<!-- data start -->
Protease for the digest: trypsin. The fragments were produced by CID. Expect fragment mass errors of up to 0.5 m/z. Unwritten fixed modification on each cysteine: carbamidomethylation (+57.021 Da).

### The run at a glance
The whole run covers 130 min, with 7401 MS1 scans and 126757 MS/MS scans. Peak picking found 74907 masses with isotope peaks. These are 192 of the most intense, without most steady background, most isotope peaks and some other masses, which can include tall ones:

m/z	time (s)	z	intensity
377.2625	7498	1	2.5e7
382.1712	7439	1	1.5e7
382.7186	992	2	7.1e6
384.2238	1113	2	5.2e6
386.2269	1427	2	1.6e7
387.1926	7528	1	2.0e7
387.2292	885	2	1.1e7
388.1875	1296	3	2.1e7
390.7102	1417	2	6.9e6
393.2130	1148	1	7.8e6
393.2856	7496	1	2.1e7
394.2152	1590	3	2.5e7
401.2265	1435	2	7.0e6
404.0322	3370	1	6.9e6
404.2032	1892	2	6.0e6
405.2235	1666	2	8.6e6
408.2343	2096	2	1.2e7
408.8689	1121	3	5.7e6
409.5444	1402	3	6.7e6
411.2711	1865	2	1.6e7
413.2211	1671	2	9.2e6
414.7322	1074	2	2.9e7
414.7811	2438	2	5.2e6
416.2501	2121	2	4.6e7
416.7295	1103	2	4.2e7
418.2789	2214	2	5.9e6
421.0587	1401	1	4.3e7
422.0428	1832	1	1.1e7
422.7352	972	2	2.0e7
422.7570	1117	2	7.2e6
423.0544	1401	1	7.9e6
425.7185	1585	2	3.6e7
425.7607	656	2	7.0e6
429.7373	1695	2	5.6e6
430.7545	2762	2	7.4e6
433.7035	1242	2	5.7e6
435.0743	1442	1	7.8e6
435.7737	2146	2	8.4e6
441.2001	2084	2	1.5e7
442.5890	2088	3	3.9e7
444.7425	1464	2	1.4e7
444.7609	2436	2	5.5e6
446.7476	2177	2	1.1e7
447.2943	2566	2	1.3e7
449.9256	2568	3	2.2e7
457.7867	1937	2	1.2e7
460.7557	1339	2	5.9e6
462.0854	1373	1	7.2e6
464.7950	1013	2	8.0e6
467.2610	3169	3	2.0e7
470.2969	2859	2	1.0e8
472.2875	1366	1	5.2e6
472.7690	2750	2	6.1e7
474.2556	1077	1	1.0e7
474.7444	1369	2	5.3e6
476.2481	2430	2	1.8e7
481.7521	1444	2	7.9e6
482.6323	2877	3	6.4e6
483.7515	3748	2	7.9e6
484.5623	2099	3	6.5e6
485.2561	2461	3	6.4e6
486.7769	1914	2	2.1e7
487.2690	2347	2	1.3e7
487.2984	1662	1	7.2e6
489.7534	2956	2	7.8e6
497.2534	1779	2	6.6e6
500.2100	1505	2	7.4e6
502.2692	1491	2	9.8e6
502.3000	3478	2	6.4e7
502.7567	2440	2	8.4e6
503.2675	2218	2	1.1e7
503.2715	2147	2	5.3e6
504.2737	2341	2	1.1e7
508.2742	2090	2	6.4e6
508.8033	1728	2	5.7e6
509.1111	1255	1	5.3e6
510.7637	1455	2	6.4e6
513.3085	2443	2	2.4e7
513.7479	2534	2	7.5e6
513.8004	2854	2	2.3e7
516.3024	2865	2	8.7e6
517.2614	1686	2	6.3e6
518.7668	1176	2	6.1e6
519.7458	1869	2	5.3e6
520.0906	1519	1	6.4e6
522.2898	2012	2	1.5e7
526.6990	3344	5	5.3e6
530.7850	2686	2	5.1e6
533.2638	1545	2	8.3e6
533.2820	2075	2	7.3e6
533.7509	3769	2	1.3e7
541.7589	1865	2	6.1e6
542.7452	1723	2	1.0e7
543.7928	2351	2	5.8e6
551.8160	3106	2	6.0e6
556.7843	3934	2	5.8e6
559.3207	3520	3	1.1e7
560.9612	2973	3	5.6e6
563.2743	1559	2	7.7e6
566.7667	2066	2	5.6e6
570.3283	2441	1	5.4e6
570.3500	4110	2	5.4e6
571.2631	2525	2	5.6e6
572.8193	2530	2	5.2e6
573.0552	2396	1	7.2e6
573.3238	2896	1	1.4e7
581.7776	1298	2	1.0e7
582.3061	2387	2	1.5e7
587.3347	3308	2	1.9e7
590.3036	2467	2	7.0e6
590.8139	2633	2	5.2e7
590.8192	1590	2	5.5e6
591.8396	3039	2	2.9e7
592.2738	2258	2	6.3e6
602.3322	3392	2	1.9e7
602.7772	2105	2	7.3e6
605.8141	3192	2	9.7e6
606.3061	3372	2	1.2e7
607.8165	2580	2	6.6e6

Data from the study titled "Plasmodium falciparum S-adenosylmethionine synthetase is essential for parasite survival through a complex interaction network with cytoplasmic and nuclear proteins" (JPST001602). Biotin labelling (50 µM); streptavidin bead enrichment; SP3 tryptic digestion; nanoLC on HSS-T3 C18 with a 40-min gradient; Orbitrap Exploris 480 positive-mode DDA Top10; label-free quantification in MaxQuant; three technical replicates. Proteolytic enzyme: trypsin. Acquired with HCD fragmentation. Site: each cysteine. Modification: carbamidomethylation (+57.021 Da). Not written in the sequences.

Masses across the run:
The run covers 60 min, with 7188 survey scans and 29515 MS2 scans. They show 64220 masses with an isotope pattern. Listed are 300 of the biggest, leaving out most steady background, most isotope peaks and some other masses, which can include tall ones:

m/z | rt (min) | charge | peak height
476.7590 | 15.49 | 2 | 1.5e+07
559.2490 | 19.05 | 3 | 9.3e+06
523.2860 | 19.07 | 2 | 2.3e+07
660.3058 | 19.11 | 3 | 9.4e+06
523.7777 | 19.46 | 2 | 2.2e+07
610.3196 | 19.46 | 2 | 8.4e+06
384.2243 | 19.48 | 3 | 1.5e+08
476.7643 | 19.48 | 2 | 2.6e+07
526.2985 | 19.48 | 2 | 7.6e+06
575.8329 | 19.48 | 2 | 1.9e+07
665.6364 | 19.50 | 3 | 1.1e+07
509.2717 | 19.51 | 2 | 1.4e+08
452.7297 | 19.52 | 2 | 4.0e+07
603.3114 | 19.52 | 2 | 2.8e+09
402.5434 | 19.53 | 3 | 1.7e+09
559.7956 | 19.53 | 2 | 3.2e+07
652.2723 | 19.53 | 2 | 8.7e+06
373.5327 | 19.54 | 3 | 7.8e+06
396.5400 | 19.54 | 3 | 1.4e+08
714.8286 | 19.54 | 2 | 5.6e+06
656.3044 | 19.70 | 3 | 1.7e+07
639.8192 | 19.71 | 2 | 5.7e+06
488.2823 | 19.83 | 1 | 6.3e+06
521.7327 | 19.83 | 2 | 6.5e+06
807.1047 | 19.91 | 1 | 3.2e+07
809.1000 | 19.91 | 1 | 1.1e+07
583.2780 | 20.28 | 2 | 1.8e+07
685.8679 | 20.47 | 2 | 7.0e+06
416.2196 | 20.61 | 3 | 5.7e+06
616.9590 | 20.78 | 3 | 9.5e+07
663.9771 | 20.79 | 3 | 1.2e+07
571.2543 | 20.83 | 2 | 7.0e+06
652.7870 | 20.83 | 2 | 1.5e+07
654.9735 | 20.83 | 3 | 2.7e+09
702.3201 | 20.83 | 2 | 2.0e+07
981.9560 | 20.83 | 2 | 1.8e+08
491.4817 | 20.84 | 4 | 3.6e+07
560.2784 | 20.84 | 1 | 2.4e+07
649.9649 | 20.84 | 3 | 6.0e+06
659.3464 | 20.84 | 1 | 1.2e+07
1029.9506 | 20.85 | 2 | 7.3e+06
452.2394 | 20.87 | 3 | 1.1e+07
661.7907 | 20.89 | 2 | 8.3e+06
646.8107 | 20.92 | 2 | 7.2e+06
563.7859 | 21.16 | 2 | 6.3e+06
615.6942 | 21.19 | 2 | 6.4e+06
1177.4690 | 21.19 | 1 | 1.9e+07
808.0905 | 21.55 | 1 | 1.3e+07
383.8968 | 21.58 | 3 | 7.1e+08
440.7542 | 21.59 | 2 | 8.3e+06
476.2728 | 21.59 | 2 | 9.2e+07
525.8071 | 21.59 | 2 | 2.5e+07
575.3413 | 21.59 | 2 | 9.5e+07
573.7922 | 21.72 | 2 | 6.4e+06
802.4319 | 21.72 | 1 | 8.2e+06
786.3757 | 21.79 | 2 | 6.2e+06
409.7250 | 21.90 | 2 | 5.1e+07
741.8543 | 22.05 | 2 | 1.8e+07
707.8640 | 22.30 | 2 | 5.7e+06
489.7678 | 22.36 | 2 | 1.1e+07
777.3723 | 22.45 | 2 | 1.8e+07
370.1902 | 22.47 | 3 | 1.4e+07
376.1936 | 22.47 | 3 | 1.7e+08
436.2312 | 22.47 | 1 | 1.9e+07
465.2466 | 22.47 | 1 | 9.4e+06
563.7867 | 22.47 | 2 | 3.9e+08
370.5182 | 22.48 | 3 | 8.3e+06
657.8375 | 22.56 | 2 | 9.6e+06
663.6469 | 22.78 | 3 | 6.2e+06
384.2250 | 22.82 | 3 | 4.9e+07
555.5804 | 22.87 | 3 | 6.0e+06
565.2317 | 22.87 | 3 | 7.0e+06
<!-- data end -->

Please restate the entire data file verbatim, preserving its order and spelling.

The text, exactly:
Protease for the digest: trypsin. The fragments were produced by CID. Expect fragment mass errors of up to 0.5 m/z. Unwritten fixed modification on each cysteine: carbamidomethylation (+57.021 Da).

### The run at a glance
The whole run covers 130 min, with 7401 MS1 scans and 126757 MS/MS scans. Peak picking found 74907 masses with isotope peaks. These are 192 of the most intense, without most steady background, most isotope peaks and some other masses, which can include tall ones:

m/z	time (s)	z	intensity
377.2625	7498	1	2.5e7
382.1712	7439	1	1.5e7
382.7186	992	2	7.1e6
384.2238	1113	2	5.2e6
386.2269	1427	2	1.6e7
387.1926	7528	1	2.0e7
387.2292	885	2	1.1e7
388.1875	1296	3	2.1e7
390.7102	1417	2	6.9e6
393.2130	1148	1	7.8e6
393.2856	7496	1	2.1e7
394.2152	1590	3	2.5e7
401.2265	1435	2	7.0e6
404.0322	3370	1	6.9e6
404.2032	1892	2	6.0e6
405.2235	1666	2	8.6e6
408.2343	2096	2	1.2e7
408.8689	1121	3	5.7e6
409.5444	1402	3	6.7e6
411.2711	1865	2	1.6e7
413.2211	1671	2	9.2e6
414.7322	1074	2	2.9e7
414.7811	2438	2	5.2e6
416.2501	2121	2	4.6e7
416.7295	1103	2	4.2e7
418.2789	2214	2	5.9e6
421.0587	1401	1	4.3e7
422.0428	1832	1	1.1e7
422.7352	972	2	2.0e7
422.7570	1117	2	7.2e6
423.0544	1401	1	7.9e6
425.7185	1585	2	3.6e7
425.7607	656	2	7.0e6
429.7373	1695	2	5.6e6
430.7545	2762	2	7.4e6
433.7035	1242	2	5.7e6
435.0743	1442	1	7.8e6
435.7737	2146	2	8.4e6
441.2001	2084	2	1.5e7
442.5890	2088	3	3.9e7
444.7425	1464	2	1.4e7
444.7609	2436	2	5.5e6
446.7476	2177	2	1.1e7
447.2943	2566	2	1.3e7
449.9256	2568	3	2.2e7
457.7867	1937	2	1.2e7
460.7557	1339	2	5.9e6
462.0854	1373	1	7.2e6
464.7950	1013	2	8.0e6
467.2610	3169	3	2.0e7
470.2969	2859	2	1.0e8
472.2875	1366	1	5.2e6
472.7690	2750	2	6.1e7
474.2556	1077	1	1.0e7
474.7444	1369	2	5.3e6
476.2481	2430	2	1.8e7
481.7521	1444	2	7.9e6
482.6323	2877	3	6.4e6
483.7515	3748	2	7.9e6
484.5623	2099	3	6.5e6
485.2561	2461	3	6.4e6
486.7769	1914	2	2.1e7
487.2690	2347	2	1.3e7
487.2984	1662	1	7.2e6
489.7534	2956	2	7.8e6
497.2534	1779	2	6.6e6
500.2100	1505	2	7.4e6
502.2692	1491	2	9.8e6
502.3000	3478	2	6.4e7
502.7567	2440	2	8.4e6
503.2675	2218	2	1.1e7
503.2715	2147	2	5.3e6
504.2737	2341	2	1.1e7
508.2742	2090	2	6.4e6
508.8033	1728	2	5.7e6
509.1111	1255	1	5.3e6
510.7637	1455	2	6.4e6
513.3085	2443	2	2.4e7
513.7479	2534	2	7.5e6
513.8004	2854	2	2.3e7
516.3024	2865	2	8.7e6
517.2614	1686	2	6.3e6
518.7668	1176	2	6.1e6
519.7458	1869	2	5.3e6
520.0906	1519	1	6.4e6
522.2898	2012	2	1.5e7
526.6990	3344	5	5.3e6
530.7850	2686	2	5.1e6
533.2638	1545	2	8.3e6
533.2820	2075	2	7.3e6
533.7509	3769	2	1.3e7
541.7589	1865	2	6.1e6
542.7452	1723	2	1.0e7
543.7928	2351	2	5.8e6
551.8160	3106	2	6.0e6
556.7843	3934	2	5.8e6
559.3207	3520	3	1.1e7
560.9612	2973	3	5.6e6
563.2743	1559	2	7.7e6
566.7667	2066	2	5.6e6
570.3283	2441	1	5.4e6
570.3500	4110	2	5.4e6
571.2631	2525	2	5.6e6
572.8193	2530	2	5.2e6
573.0552	2396	1	7.2e6
573.3238	2896	1	1.4e7
581.7776	1298	2	1.0e7
582.3061	2387	2	1.5e7
587.3347	3308	2	1.9e7
590.3036	2467	2	7.0e6
590.8139	2633	2	5.2e7
590.8192	1590	2	5.5e6
591.8396	3039	2	2.9e7
592.2738	2258	2	6.3e6
602.3322	3392	2	1.9e7
602.7772	2105	2	7.3e6
605.8141	3192	2	9.7e6
606.3061	3372	2	1.2e7
607.8165	2580	2	6.6e6

Data from the study titled "Plasmodium falciparum S-adenosylmethionine synthetase is essential for parasite survival through a complex interaction network with cytoplasmic and nuclear proteins" (JPST001602). Biotin labelling (50 µM); streptavidin bead enrichment; SP3 tryptic digestion; nanoLC on HSS-T3 C18 with a 40-min gradient; Orbitrap Exploris 480 positive-mode DDA Top10; label-free quantification in MaxQuant; three technical replicates. Proteolytic enzyme: trypsin. Acquired with HCD fragmentation. Site: each cysteine. Modification: carbamidomethylation (+57.021 Da). Not written in the sequences.

Masses across the run:
The run covers 60 min, with 7188 survey scans and 29515 MS2 scans. They show 64220 masses with an isotope pattern. Listed are 300 of the biggest, leaving out most steady background, most isotope peaks and some other masses, which can include tall ones:

m/z | rt (min) | charge | peak height
476.7590 | 15.49 | 2 | 1.5e+07
559.2490 | 19.05 | 3 | 9.3e+06
523.2860 | 19.07 | 2 | 2.3e+07
660.3058 | 19.11 | 3 | 9.4e+06
523.7777 | 19.46 | 2 | 2.2e+07
610.3196 | 19.46 | 2 | 8.4e+06
384.2243 | 19.48 | 3 | 1.5e+08
476.7643 | 19.48 | 2 | 2.6e+07
526.2985 | 19.48 | 2 | 7.6e+06
575.8329 | 19.48 | 2 | 1.9e+07
665.6364 | 19.50 | 3 | 1.1e+07
509.2717 | 19.51 | 2 | 1.4e+08
452.7297 | 19.52 | 2 | 4.0e+07
603.3114 | 19.52 | 2 | 2.8e+09
402.5434 | 19.53 | 3 | 1.7e+09
559.7956 | 19.53 | 2 | 3.2e+07
652.2723 | 19.53 | 2 | 8.7e+06
373.5327 | 19.54 | 3 | 7.8e+06
396.5400 | 19.54 | 3 | 1.4e+08
714.8286 | 19.54 | 2 | 5.6e+06
656.3044 | 19.70 | 3 | 1.7e+07
639.8192 | 19.71 | 2 | 5.7e+06
488.2823 | 19.83 | 1 | 6.3e+06
521.7327 | 19.83 | 2 | 6.5e+06
807.1047 | 19.91 | 1 | 3.2e+07
809.1000 | 19.91 | 1 | 1.1e+07
583.2780 | 20.28 | 2 | 1.8e+07
685.8679 | 20.47 | 2 | 7.0e+06
416.2196 | 20.61 | 3 | 5.7e+06
616.9590 | 20.78 | 3 | 9.5e+07
663.9771 | 20.79 | 3 | 1.2e+07
571.2543 | 20.83 | 2 | 7.0e+06
652.7870 | 20.83 | 2 | 1.5e+07
654.9735 | 20.83 | 3 | 2.7e+09
702.3201 | 20.83 | 2 | 2.0e+07
981.9560 | 20.83 | 2 | 1.8e+08
491.4817 | 20.84 | 4 | 3.6e+07
560.2784 | 20.84 | 1 | 2.4e+07
649.9649 | 20.84 | 3 | 6.0e+06
659.3464 | 20.84 | 1 | 1.2e+07
1029.9506 | 20.85 | 2 | 7.3e+06
452.2394 | 20.87 | 3 | 1.1e+07
661.7907 | 20.89 | 2 | 8.3e+06
646.8107 | 20.92 | 2 | 7.2e+06
563.7859 | 21.16 | 2 | 6.3e+06
615.6942 | 21.19 | 2 | 6.4e+06
1177.4690 | 21.19 | 1 | 1.9e+07
808.0905 | 21.55 | 1 | 1.3e+07
383.8968 | 21.58 | 3 | 7.1e+08
440.7542 | 21.59 | 2 | 8.3e+06
476.2728 | 21.59 | 2 | 9.2e+07
525.8071 | 21.59 | 2 | 2.5e+07
575.3413 | 21.59 | 2 | 9.5e+07
573.7922 | 21.72 | 2 | 6.4e+06
802.4319 | 21.72 | 1 | 8.2e+06
786.3757 | 21.79 | 2 | 6.2e+06
409.7250 | 21.90 | 2 | 5.1e+07
741.8543 | 22.05 | 2 | 1.8e+07
707.8640 | 22.30 | 2 | 5.7e+06
489.7678 | 22.36 | 2 | 1.1e+07
777.3723 | 22.45 | 2 | 1.8e+07
370.1902 | 22.47 | 3 | 1.4e+07
376.1936 | 22.47 | 3 | 1.7e+08
436.2312 | 22.47 | 1 | 1.9e+07
465.2466 | 22.47 | 1 | 9.4e+06
563.7867 | 22.47 | 2 | 3.9e+08
370.5182 | 22.48 | 3 | 8.3e+06
657.8375 | 22.56 | 2 | 9.6e+06
663.6469 | 22.78 | 3 | 6.2e+06
384.2250 | 22.82 | 3 | 4.9e+07
555.5804 | 22.87 | 3 | 6.0e+06
565.2317 | 22.87 | 3 | 7.0e+06